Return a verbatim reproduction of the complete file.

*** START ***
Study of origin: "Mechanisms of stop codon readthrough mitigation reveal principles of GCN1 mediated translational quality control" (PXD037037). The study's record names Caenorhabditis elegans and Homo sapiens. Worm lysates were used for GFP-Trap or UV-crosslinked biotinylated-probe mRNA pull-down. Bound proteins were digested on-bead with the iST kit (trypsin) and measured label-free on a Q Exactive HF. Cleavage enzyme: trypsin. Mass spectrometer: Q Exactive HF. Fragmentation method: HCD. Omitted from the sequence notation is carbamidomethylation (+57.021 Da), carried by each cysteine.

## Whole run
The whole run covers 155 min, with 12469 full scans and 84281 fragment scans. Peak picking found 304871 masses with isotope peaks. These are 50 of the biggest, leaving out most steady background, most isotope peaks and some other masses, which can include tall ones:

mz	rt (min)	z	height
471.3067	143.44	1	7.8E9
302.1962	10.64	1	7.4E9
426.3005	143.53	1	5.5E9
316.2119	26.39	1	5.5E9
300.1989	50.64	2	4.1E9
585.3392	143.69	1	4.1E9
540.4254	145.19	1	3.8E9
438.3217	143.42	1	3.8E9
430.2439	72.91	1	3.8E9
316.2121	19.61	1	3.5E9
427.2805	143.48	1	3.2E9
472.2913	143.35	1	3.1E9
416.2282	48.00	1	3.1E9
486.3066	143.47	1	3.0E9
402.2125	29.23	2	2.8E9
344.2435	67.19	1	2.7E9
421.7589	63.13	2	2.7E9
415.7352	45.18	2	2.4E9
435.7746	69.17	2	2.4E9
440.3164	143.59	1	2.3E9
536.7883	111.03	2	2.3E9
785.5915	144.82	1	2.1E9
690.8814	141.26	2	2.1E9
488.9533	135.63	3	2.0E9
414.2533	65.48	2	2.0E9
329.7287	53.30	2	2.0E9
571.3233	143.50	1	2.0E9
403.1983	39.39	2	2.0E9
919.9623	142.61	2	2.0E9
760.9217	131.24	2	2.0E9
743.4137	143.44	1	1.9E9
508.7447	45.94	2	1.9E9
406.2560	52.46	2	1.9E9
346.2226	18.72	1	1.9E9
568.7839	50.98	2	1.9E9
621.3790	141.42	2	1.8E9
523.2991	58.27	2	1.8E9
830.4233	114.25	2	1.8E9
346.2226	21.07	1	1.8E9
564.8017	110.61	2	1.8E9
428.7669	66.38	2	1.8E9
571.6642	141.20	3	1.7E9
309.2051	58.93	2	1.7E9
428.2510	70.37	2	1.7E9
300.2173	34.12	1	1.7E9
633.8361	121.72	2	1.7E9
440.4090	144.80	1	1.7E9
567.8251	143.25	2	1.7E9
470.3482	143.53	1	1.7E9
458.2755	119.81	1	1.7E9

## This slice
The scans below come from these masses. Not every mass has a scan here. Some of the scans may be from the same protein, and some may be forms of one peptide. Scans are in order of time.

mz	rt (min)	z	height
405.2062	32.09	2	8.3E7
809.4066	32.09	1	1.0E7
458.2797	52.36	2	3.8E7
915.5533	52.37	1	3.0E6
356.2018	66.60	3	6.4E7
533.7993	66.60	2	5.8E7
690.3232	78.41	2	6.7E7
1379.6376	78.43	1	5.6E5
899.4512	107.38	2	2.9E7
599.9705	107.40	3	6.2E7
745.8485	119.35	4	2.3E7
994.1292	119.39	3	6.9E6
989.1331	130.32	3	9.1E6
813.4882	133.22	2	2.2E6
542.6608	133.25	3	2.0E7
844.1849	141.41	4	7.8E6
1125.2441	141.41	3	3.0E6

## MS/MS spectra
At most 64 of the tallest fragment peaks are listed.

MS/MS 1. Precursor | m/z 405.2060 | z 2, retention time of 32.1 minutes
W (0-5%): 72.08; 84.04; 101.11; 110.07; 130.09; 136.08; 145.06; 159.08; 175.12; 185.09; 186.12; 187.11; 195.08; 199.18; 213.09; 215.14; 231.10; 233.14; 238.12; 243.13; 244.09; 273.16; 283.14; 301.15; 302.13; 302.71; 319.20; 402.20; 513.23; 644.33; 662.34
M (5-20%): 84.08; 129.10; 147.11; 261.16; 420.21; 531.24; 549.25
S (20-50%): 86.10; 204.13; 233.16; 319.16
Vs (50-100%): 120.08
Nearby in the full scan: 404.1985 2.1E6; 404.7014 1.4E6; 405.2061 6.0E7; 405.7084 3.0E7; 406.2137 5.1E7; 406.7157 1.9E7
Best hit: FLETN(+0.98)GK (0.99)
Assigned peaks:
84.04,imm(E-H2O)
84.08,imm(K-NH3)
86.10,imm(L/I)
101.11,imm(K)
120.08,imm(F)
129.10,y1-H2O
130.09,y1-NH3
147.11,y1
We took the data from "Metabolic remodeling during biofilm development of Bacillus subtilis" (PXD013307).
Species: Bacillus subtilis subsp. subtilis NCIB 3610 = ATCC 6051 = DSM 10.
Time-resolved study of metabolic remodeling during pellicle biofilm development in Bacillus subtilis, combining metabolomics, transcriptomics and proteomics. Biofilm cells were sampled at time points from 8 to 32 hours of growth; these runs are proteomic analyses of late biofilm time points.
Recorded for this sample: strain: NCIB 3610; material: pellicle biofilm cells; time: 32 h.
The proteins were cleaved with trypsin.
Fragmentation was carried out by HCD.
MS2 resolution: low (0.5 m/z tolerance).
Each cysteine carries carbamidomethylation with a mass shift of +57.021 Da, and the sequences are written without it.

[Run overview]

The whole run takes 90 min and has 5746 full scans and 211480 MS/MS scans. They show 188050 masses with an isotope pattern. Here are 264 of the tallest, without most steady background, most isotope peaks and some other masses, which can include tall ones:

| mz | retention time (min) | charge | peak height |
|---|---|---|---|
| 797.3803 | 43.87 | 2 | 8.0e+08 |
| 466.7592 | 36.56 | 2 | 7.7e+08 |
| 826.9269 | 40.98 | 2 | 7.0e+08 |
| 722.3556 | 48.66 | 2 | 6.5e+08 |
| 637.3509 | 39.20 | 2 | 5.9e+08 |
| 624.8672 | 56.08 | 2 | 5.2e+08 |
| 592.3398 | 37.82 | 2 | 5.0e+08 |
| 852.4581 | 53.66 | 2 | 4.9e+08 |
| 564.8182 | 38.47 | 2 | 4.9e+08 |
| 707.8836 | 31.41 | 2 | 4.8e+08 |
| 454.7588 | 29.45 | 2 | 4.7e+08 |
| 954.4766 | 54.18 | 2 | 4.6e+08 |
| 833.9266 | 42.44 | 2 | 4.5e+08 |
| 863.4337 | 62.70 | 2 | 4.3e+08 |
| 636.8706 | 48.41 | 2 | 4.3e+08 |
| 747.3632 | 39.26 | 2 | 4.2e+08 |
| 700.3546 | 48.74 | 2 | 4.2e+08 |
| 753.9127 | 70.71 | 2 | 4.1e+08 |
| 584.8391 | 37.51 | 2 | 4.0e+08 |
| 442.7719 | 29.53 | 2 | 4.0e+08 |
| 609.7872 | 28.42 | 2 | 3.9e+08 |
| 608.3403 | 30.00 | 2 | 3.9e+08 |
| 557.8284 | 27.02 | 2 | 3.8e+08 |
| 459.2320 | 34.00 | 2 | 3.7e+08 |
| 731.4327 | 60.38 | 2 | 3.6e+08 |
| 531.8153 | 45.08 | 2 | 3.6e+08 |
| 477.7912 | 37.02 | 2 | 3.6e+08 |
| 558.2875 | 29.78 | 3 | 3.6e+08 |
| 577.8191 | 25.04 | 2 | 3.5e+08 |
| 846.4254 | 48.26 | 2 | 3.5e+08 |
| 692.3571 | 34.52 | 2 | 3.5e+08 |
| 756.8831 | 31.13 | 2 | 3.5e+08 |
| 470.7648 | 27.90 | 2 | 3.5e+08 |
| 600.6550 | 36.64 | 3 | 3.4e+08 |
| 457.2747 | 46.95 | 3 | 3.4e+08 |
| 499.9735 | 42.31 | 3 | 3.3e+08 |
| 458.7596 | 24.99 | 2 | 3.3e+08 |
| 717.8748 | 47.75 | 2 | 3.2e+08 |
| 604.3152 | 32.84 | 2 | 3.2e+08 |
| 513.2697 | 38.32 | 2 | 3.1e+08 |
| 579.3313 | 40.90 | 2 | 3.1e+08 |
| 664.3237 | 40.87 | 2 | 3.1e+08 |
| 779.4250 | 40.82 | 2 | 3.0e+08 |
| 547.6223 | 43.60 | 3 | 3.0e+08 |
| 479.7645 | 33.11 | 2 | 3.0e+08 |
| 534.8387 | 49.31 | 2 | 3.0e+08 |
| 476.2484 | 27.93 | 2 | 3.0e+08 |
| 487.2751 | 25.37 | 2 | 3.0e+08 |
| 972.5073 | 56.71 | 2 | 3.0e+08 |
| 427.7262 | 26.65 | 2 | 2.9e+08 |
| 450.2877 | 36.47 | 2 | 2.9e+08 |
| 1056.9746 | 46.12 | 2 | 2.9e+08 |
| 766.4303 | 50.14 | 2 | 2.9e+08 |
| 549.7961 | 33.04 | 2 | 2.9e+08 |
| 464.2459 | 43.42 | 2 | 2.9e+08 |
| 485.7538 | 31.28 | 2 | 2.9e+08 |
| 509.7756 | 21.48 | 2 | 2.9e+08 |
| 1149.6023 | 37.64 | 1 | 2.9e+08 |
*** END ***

Study of origin: "Mechanisms of stop codon readthrough mitigation reveal principles of GCN1 mediated translational quality control" (PXD037037). The study's record names Caenorhabditis elegans and Homo sapiens. Worm lysates were used for GFP-Trap or UV-crosslinked biotinylated-probe mRNA pull-down. Bound proteins were digested on-bead with the iST kit (trypsin) and measured label-free on a Q Exactive HF. Cleavage enzyme: trypsin. Mass spectrometer: Q Exactive HF. Fragmentation method: HCD. Omitted from the sequence notation is carbamidomethylation (+57.021 Da), carried by each cysteine.

## Whole run
The whole run covers 155 min, with 12469 full scans and 84281 fragment scans. Peak picking found 304871 masses with isotope peaks. These are 50 of the biggest, leaving out most steady background, most isotope peaks and some other masses, which can include tall ones:

mz	rt (min)	z	height
471.3067	143.44	1	7.8E9
302.1962	10.64	1	7.4E9
426.3005	143.53	1	5.5E9
316.2119	26.39	1	5.5E9
300.1989	50.64	2	4.1E9
585.3392	143.69	1	4.1E9
540.4254	145.19	1	3.8E9
438.3217	143.42	1	3.8E9
430.2439	72.91	1	3.8E9
316.2121	19.61	1	3.5E9
427.2805	143.48	1	3.2E9
472.2913	143.35	1	3.1E9
416.2282	48.00	1	3.1E9
486.3066	143.47	1	3.0E9
402.2125	29.23	2	2.8E9
344.2435	67.19	1	2.7E9
421.7589	63.13	2	2.7E9
415.7352	45.18	2	2.4E9
435.7746	69.17	2	2.4E9
440.3164	143.59	1	2.3E9
536.7883	111.03	2	2.3E9
785.5915	144.82	1	2.1E9
690.8814	141.26	2	2.1E9
488.9533	135.63	3	2.0E9
414.2533	65.48	2	2.0E9
329.7287	53.30	2	2.0E9
571.3233	143.50	1	2.0E9
403.1983	39.39	2	2.0E9
919.9623	142.61	2	2.0E9
760.9217	131.24	2	2.0E9
743.4137	143.44	1	1.9E9
508.7447	45.94	2	1.9E9
406.2560	52.46	2	1.9E9
346.2226	18.72	1	1.9E9
568.7839	50.98	2	1.9E9
621.3790	141.42	2	1.8E9
523.2991	58.27	2	1.8E9
830.4233	114.25	2	1.8E9
346.2226	21.07	1	1.8E9
564.8017	110.61	2	1.8E9
428.7669	66.38	2	1.8E9
571.6642	141.20	3	1.7E9
309.2051	58.93	2	1.7E9
428.2510	70.37	2	1.7E9
300.2173	34.12	1	1.7E9
633.8361	121.72	2	1.7E9
440.4090	144.80	1	1.7E9
567.8251	143.25	2	1.7E9
470.3482	143.53	1	1.7E9
458.2755	119.81	1	1.7E9

## This slice
The scans below come from these masses. Not every mass has a scan here. Some of the scans may be from the same protein, and some may be forms of one peptide. Scans are in order of time.

mz	rt (min)	z	height
405.2062	32.09	2	8.3E7
809.4066	32.09	1	1.0E7
458.2797	52.36	2	3.8E7
915.5533	52.37	1	3.0E6
356.2018	66.60	3	6.4E7
533.7993	66.60	2	5.8E7
690.3232	78.41	2	6.7E7
1379.6376	78.43	1	5.6E5
899.4512	107.38	2	2.9E7
599.9705	107.40	3	6.2E7
745.8485	119.35	4	2.3E7
994.1292	119.39	3	6.9E6
989.1331	130.32	3	9.1E6
813.4882	133.22	2	2.2E6
542.6608	133.25	3	2.0E7
844.1849	141.41	4	7.8E6
1125.2441	141.41	3	3.0E6

## MS/MS spectra
At most 64 of the tallest fragment peaks are listed.

MS/MS 1. Precursor | m/z 405.2060 | z 2, retention time of 32.1 minutes
W (0-5%): 72.08; 84.04; 101.11; 110.07; 130.09; 136.08; 145.06; 159.08; 175.12; 185.09; 186.12; 187.11; 195.08; 199.18; 213.09; 215.14; 231.10; 233.14; 238.12; 243.13; 244.09; 273.16; 283.14; 301.15; 302.13; 302.71; 319.20; 402.20; 513.23; 644.33; 662.34
M (5-20%): 84.08; 129.10; 147.11; 261.16; 420.21; 531.24; 549.25
S (20-50%): 86.10; 204.13; 233.16; 319.16
Vs (50-100%): 120.08
Nearby in the full scan: 404.1985 2.1E6; 404.7014 1.4E6; 405.2061 6.0E7; 405.7084 3.0E7; 406.2137 5.1E7; 406.7157 1.9E7
Best hit: FLETN(+0.98)GK (0.99)
Assigned peaks:
84.04,imm(E-H2O)
84.08,imm(K-NH3)
86.10,imm(L/I)
101.11,imm(K)
120.08,imm(F)
129.10,y1-H2O
130.09,y1-NH3
147.11,y1
We took the data from "Metabolic remodeling during biofilm development of Bacillus subtilis" (PXD013307).
Species: Bacillus subtilis subsp. subtilis NCIB 3610 = ATCC 6051 = DSM 10.
Time-resolved study of metabolic remodeling during pellicle biofilm development in Bacillus subtilis, combining metabolomics, transcriptomics and proteomics. Biofilm cells were sampled at time points from 8 to 32 hours of growth; these runs are proteomic analyses of late biofilm time points.
Recorded for this sample: strain: NCIB 3610; material: pellicle biofilm cells; time: 32 h.
The proteins were cleaved with trypsin.
Fragmentation was carried out by HCD.
MS2 resolution: low (0.5 m/z tolerance).
Each cysteine carries carbamidomethylation with a mass shift of +57.021 Da, and the sequences are written without it.

[Run overview]

The whole run takes 90 min and has 5746 full scans and 211480 MS/MS scans. They show 188050 masses with an isotope pattern. Here are 264 of the tallest, without most steady background, most isotope peaks and some other masses, which can include tall ones:

| mz | retention time (min) | charge | peak height |
|---|---|---|---|
| 797.3803 | 43.87 | 2 | 8.0e+08 |
| 466.7592 | 36.56 | 2 | 7.7e+08 |
| 826.9269 | 40.98 | 2 | 7.0e+08 |
| 722.3556 | 48.66 | 2 | 6.5e+08 |
| 637.3509 | 39.20 | 2 | 5.9e+08 |
| 624.8672 | 56.08 | 2 | 5.2e+08 |
| 592.3398 | 37.82 | 2 | 5.0e+08 |
| 852.4581 | 53.66 | 2 | 4.9e+08 |
| 564.8182 | 38.47 | 2 | 4.9e+08 |
| 707.8836 | 31.41 | 2 | 4.8e+08 |
| 454.7588 | 29.45 | 2 | 4.7e+08 |
| 954.4766 | 54.18 | 2 | 4.6e+08 |
| 833.9266 | 42.44 | 2 | 4.5e+08 |
| 863.4337 | 62.70 | 2 | 4.3e+08 |
| 636.8706 | 48.41 | 2 | 4.3e+08 |
| 747.3632 | 39.26 | 2 | 4.2e+08 |
| 700.3546 | 48.74 | 2 | 4.2e+08 |
| 753.9127 | 70.71 | 2 | 4.1e+08 |
| 584.8391 | 37.51 | 2 | 4.0e+08 |
| 442.7719 | 29.53 | 2 | 4.0e+08 |
| 609.7872 | 28.42 | 2 | 3.9e+08 |
| 608.3403 | 30.00 | 2 | 3.9e+08 |
| 557.8284 | 27.02 | 2 | 3.8e+08 |
| 459.2320 | 34.00 | 2 | 3.7e+08 |
| 731.4327 | 60.38 | 2 | 3.6e+08 |
| 531.8153 | 45.08 | 2 | 3.6e+08 |
| 477.7912 | 37.02 | 2 | 3.6e+08 |
| 558.2875 | 29.78 | 3 | 3.6e+08 |
| 577.8191 | 25.04 | 2 | 3.5e+08 |
| 846.4254 | 48.26 | 2 | 3.5e+08 |
| 692.3571 | 34.52 | 2 | 3.5e+08 |
| 756.8831 | 31.13 | 2 | 3.5e+08 |
| 470.7648 | 27.90 | 2 | 3.5e+08 |
| 600.6550 | 36.64 | 3 | 3.4e+08 |
| 457.2747 | 46.95 | 3 | 3.4e+08 |
| 499.9735 | 42.31 | 3 | 3.3e+08 |
| 458.7596 | 24.99 | 2 | 3.3e+08 |
| 717.8748 | 47.75 | 2 | 3.2e+08 |
| 604.3152 | 32.84 | 2 | 3.2e+08 |
| 513.2697 | 38.32 | 2 | 3.1e+08 |
| 579.3313 | 40.90 | 2 | 3.1e+08 |
| 664.3237 | 40.87 | 2 | 3.1e+08 |
| 779.4250 | 40.82 | 2 | 3.0e+08 |
| 547.6223 | 43.60 | 3 | 3.0e+08 |
| 479.7645 | 33.11 | 2 | 3.0e+08 |
| 534.8387 | 49.31 | 2 | 3.0e+08 |
| 476.2484 | 27.93 | 2 | 3.0e+08 |
| 487.2751 | 25.37 | 2 | 3.0e+08 |
| 972.5073 | 56.71 | 2 | 3.0e+08 |
| 427.7262 | 26.65 | 2 | 2.9e+08 |
| 450.2877 | 36.47 | 2 | 2.9e+08 |
| 1056.9746 | 46.12 | 2 | 2.9e+08 |
| 766.4303 | 50.14 | 2 | 2.9e+08 |
| 549.7961 | 33.04 | 2 | 2.9e+08 |
| 464.2459 | 43.42 | 2 | 2.9e+08 |
| 485.7538 | 31.28 | 2 | 2.9e+08 |
| 509.7756 | 21.48 | 2 | 2.9e+08 |
| 1149.6023 | 37.64 | 1 | 2.9e+08 |